The second playthrough, as 9S, repaints the events of the first as a way of glorifying the efforts of 9S himself, who comes off as a suspiciously normal and well-adjusted being in a world full of anime melodrama (I don’t think it’s a coincidence that he’s the only prominent male character in a world full of more powerful and dynamic women. I’m not entirely sure what the point of that is, but it’s there to be made). What I’m getting at here is that the first 30ish hours of this game were fun and they were enjoyable, but they held me at arm’s length. I was intrigued, and I was entertained, but I hadn’t really engaged with the material yet. It was either cold and mechanical or mawkish and manipulative.

There’s a way these games go, and if you’ve played your fair share of JRPGs, hearing stuff about killing the gods and “cycles of death” aren’t exactly going to be new concepts. There’s a certain set of tropes that are just expected at this point, so while I definitely admired NieR, I wasn’t quite blown away by it. When it’s revealed halfway through that both the aliens and the humans who started this war have been dead for thousands of years, I wasn’t surprised. It was something I had seen before.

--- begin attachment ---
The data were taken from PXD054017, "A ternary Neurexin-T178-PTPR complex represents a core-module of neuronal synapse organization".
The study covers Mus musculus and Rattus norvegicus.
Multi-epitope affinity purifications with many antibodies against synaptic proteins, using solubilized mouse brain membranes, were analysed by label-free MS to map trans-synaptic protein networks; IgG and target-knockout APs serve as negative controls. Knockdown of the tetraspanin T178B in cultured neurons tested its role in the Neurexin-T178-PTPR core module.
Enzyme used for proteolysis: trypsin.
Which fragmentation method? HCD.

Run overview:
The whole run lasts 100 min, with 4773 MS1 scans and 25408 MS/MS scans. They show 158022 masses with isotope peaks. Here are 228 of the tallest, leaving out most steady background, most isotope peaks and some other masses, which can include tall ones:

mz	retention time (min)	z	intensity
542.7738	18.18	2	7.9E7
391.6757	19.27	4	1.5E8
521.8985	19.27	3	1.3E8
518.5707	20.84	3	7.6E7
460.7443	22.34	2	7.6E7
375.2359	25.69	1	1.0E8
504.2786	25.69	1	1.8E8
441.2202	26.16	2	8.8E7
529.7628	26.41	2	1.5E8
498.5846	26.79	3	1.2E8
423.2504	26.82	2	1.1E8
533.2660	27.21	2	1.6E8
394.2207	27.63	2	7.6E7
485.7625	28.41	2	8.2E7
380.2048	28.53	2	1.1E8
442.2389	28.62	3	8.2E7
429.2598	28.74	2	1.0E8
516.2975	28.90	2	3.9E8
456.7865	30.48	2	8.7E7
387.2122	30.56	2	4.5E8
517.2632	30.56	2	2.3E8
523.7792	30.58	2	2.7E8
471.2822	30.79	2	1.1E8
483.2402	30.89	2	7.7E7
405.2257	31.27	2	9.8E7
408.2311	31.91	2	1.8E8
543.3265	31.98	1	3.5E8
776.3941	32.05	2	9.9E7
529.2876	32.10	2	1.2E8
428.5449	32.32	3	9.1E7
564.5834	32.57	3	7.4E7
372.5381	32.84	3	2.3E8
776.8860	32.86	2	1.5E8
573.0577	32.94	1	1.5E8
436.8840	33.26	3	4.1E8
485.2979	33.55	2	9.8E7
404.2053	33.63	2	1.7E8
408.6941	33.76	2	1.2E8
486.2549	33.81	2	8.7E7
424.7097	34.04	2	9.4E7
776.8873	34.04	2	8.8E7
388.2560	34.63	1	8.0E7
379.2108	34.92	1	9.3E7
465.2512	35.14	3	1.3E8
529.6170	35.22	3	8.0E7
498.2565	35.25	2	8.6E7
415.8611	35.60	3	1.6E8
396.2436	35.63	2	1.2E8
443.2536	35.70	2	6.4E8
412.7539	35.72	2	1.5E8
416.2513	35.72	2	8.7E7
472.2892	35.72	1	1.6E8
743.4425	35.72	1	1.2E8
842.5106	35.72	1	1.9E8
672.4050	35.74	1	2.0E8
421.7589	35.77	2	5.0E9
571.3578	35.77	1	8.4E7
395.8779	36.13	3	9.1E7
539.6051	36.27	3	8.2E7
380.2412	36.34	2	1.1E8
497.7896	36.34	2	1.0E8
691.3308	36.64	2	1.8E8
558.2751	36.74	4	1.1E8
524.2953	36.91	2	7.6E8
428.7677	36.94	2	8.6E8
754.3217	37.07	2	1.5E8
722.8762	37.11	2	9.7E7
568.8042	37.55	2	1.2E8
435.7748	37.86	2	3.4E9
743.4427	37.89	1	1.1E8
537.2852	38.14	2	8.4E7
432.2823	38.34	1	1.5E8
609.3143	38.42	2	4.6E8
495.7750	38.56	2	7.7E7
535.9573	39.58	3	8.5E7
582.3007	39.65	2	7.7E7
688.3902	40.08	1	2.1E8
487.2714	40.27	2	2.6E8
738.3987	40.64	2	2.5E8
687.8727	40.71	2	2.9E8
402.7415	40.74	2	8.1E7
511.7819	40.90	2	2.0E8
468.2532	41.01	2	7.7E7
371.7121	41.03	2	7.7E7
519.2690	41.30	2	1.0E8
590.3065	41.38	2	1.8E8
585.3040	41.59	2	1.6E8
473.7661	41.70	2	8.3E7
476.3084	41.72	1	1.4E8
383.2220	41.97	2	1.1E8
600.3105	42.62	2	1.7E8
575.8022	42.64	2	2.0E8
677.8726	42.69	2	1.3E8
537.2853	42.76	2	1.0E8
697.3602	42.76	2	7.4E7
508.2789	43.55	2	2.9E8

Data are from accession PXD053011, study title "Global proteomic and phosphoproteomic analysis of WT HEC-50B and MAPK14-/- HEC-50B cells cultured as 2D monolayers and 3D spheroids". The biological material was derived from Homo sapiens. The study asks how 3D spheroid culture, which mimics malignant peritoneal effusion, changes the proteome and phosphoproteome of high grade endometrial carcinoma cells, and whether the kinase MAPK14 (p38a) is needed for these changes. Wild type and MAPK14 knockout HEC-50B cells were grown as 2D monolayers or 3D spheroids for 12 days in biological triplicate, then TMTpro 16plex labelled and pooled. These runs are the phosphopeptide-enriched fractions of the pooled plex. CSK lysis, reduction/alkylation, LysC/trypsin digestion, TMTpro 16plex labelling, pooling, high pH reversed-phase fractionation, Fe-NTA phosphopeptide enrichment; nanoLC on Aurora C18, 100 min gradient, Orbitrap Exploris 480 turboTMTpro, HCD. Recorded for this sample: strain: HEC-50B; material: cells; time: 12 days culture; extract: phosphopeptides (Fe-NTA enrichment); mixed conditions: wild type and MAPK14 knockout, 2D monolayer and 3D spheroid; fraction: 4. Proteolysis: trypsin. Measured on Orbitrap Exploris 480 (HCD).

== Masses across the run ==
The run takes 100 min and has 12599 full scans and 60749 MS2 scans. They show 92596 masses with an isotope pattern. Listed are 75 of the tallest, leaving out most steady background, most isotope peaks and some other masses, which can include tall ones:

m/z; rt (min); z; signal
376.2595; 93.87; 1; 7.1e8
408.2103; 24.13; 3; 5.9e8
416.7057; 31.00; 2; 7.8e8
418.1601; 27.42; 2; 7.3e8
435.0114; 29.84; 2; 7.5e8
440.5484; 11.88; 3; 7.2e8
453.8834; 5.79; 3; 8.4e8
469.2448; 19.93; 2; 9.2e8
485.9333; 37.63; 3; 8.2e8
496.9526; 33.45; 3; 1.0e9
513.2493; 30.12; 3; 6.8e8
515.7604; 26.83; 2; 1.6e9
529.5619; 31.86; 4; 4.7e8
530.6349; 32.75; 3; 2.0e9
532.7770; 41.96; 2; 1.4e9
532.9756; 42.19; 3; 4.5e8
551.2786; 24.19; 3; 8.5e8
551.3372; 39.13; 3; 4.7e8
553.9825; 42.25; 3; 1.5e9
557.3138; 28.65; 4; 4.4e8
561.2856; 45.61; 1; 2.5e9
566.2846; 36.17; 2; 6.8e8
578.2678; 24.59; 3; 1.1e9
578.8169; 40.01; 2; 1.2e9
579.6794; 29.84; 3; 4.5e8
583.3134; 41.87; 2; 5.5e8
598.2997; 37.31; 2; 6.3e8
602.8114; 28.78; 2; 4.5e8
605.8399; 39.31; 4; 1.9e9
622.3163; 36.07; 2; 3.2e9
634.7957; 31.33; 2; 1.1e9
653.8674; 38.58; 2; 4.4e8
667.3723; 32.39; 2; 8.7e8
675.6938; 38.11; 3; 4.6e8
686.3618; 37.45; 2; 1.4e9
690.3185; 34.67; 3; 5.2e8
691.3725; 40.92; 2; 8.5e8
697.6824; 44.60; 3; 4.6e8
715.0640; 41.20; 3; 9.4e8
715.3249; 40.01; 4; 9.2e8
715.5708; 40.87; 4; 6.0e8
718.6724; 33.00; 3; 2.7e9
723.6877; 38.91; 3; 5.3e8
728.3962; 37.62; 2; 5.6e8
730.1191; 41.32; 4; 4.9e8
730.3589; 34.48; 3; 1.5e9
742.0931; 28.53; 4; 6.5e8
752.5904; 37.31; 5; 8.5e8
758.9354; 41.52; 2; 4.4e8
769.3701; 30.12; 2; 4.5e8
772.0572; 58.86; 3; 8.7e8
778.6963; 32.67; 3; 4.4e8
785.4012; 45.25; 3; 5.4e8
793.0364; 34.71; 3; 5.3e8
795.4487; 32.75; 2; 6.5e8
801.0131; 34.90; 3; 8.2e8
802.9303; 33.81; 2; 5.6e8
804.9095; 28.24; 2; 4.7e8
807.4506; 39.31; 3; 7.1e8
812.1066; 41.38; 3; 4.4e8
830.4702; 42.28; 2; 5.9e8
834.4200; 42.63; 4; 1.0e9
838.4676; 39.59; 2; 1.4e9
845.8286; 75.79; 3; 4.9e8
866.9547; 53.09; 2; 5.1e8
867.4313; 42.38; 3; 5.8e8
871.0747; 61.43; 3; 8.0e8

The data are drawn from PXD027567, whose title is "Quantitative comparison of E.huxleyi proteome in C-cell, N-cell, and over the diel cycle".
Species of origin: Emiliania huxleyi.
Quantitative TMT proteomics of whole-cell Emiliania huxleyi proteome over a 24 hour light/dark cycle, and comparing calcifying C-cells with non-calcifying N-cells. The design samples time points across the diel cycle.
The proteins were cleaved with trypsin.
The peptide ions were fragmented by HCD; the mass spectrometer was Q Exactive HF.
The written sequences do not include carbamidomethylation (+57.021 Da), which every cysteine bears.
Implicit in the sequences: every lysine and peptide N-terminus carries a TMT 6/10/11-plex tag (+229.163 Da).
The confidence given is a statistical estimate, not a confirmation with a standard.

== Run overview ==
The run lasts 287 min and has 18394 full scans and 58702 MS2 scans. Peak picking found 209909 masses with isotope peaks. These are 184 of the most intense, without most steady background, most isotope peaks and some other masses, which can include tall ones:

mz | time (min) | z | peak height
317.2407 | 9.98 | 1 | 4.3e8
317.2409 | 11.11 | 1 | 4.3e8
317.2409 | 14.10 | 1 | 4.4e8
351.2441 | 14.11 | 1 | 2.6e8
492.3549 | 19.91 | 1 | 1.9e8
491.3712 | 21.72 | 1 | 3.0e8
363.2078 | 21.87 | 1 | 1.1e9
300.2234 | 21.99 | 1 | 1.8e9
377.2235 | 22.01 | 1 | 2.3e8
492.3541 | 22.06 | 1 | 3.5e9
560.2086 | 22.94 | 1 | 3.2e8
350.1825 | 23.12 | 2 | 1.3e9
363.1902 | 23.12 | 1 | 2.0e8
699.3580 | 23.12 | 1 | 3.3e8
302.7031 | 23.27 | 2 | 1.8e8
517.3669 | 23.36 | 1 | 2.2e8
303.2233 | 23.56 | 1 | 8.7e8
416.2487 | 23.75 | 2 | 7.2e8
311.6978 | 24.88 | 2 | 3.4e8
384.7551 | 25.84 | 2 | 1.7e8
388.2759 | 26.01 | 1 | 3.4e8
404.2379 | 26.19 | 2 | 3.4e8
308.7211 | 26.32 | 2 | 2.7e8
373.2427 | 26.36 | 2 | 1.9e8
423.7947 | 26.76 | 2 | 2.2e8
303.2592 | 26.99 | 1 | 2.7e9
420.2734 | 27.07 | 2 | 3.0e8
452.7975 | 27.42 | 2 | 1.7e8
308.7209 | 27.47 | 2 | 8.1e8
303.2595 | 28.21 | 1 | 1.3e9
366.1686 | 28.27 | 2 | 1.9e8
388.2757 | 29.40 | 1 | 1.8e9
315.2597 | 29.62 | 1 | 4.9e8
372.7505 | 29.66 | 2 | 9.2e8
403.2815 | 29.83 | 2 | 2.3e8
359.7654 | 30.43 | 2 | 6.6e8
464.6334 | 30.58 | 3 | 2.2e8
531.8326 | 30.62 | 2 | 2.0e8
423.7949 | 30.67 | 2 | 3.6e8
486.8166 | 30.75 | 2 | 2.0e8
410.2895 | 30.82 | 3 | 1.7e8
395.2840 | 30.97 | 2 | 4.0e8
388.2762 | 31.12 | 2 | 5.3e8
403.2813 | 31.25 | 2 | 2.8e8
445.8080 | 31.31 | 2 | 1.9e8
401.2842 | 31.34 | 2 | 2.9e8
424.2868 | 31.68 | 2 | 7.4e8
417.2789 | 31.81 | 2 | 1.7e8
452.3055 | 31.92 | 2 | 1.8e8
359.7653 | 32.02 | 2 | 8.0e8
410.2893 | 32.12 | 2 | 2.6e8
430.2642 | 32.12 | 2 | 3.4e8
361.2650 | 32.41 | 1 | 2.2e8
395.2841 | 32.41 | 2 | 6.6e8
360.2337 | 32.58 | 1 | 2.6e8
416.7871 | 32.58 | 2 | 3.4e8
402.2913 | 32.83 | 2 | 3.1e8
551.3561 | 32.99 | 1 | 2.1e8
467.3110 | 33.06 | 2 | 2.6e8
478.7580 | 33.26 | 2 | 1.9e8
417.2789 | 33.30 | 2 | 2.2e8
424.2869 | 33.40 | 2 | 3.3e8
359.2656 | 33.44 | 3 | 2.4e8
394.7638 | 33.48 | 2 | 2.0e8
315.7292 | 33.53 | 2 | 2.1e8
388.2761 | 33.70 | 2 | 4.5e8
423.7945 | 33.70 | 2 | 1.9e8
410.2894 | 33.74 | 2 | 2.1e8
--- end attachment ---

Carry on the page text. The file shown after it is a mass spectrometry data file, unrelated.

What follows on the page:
And then it wasn’t.

So the third playthrough, starring A2 and 9S in alternating gameplay segments, deals with the fallout of the collapse of both the android and robot control systems. The game goes from musing about existentialism to openly partaking in it, as all the assorted side characters are pretty rapidly dispatched of and destroyed, and then at the end its just A2 and 9S, attacking each other because they don’t know what else to do now that the world is over. You choose one to play as, they win, and the game ends. Then you do it again. Then you do it again. A never-ending cycle of death. Then, one of the times you head through the credits, everything stops. One of the Pods, the floating robotic assistants who provided fire and logistical support throughout the entire game, directly addresses you, the player, and asks you if you think 2B, 9S and A2 deserve another chance at life. When you agree, the credits reverse and become something straight out of a Touhou bullet hell shooter as you blast your way through them (finally killing your gods, the game’s creators).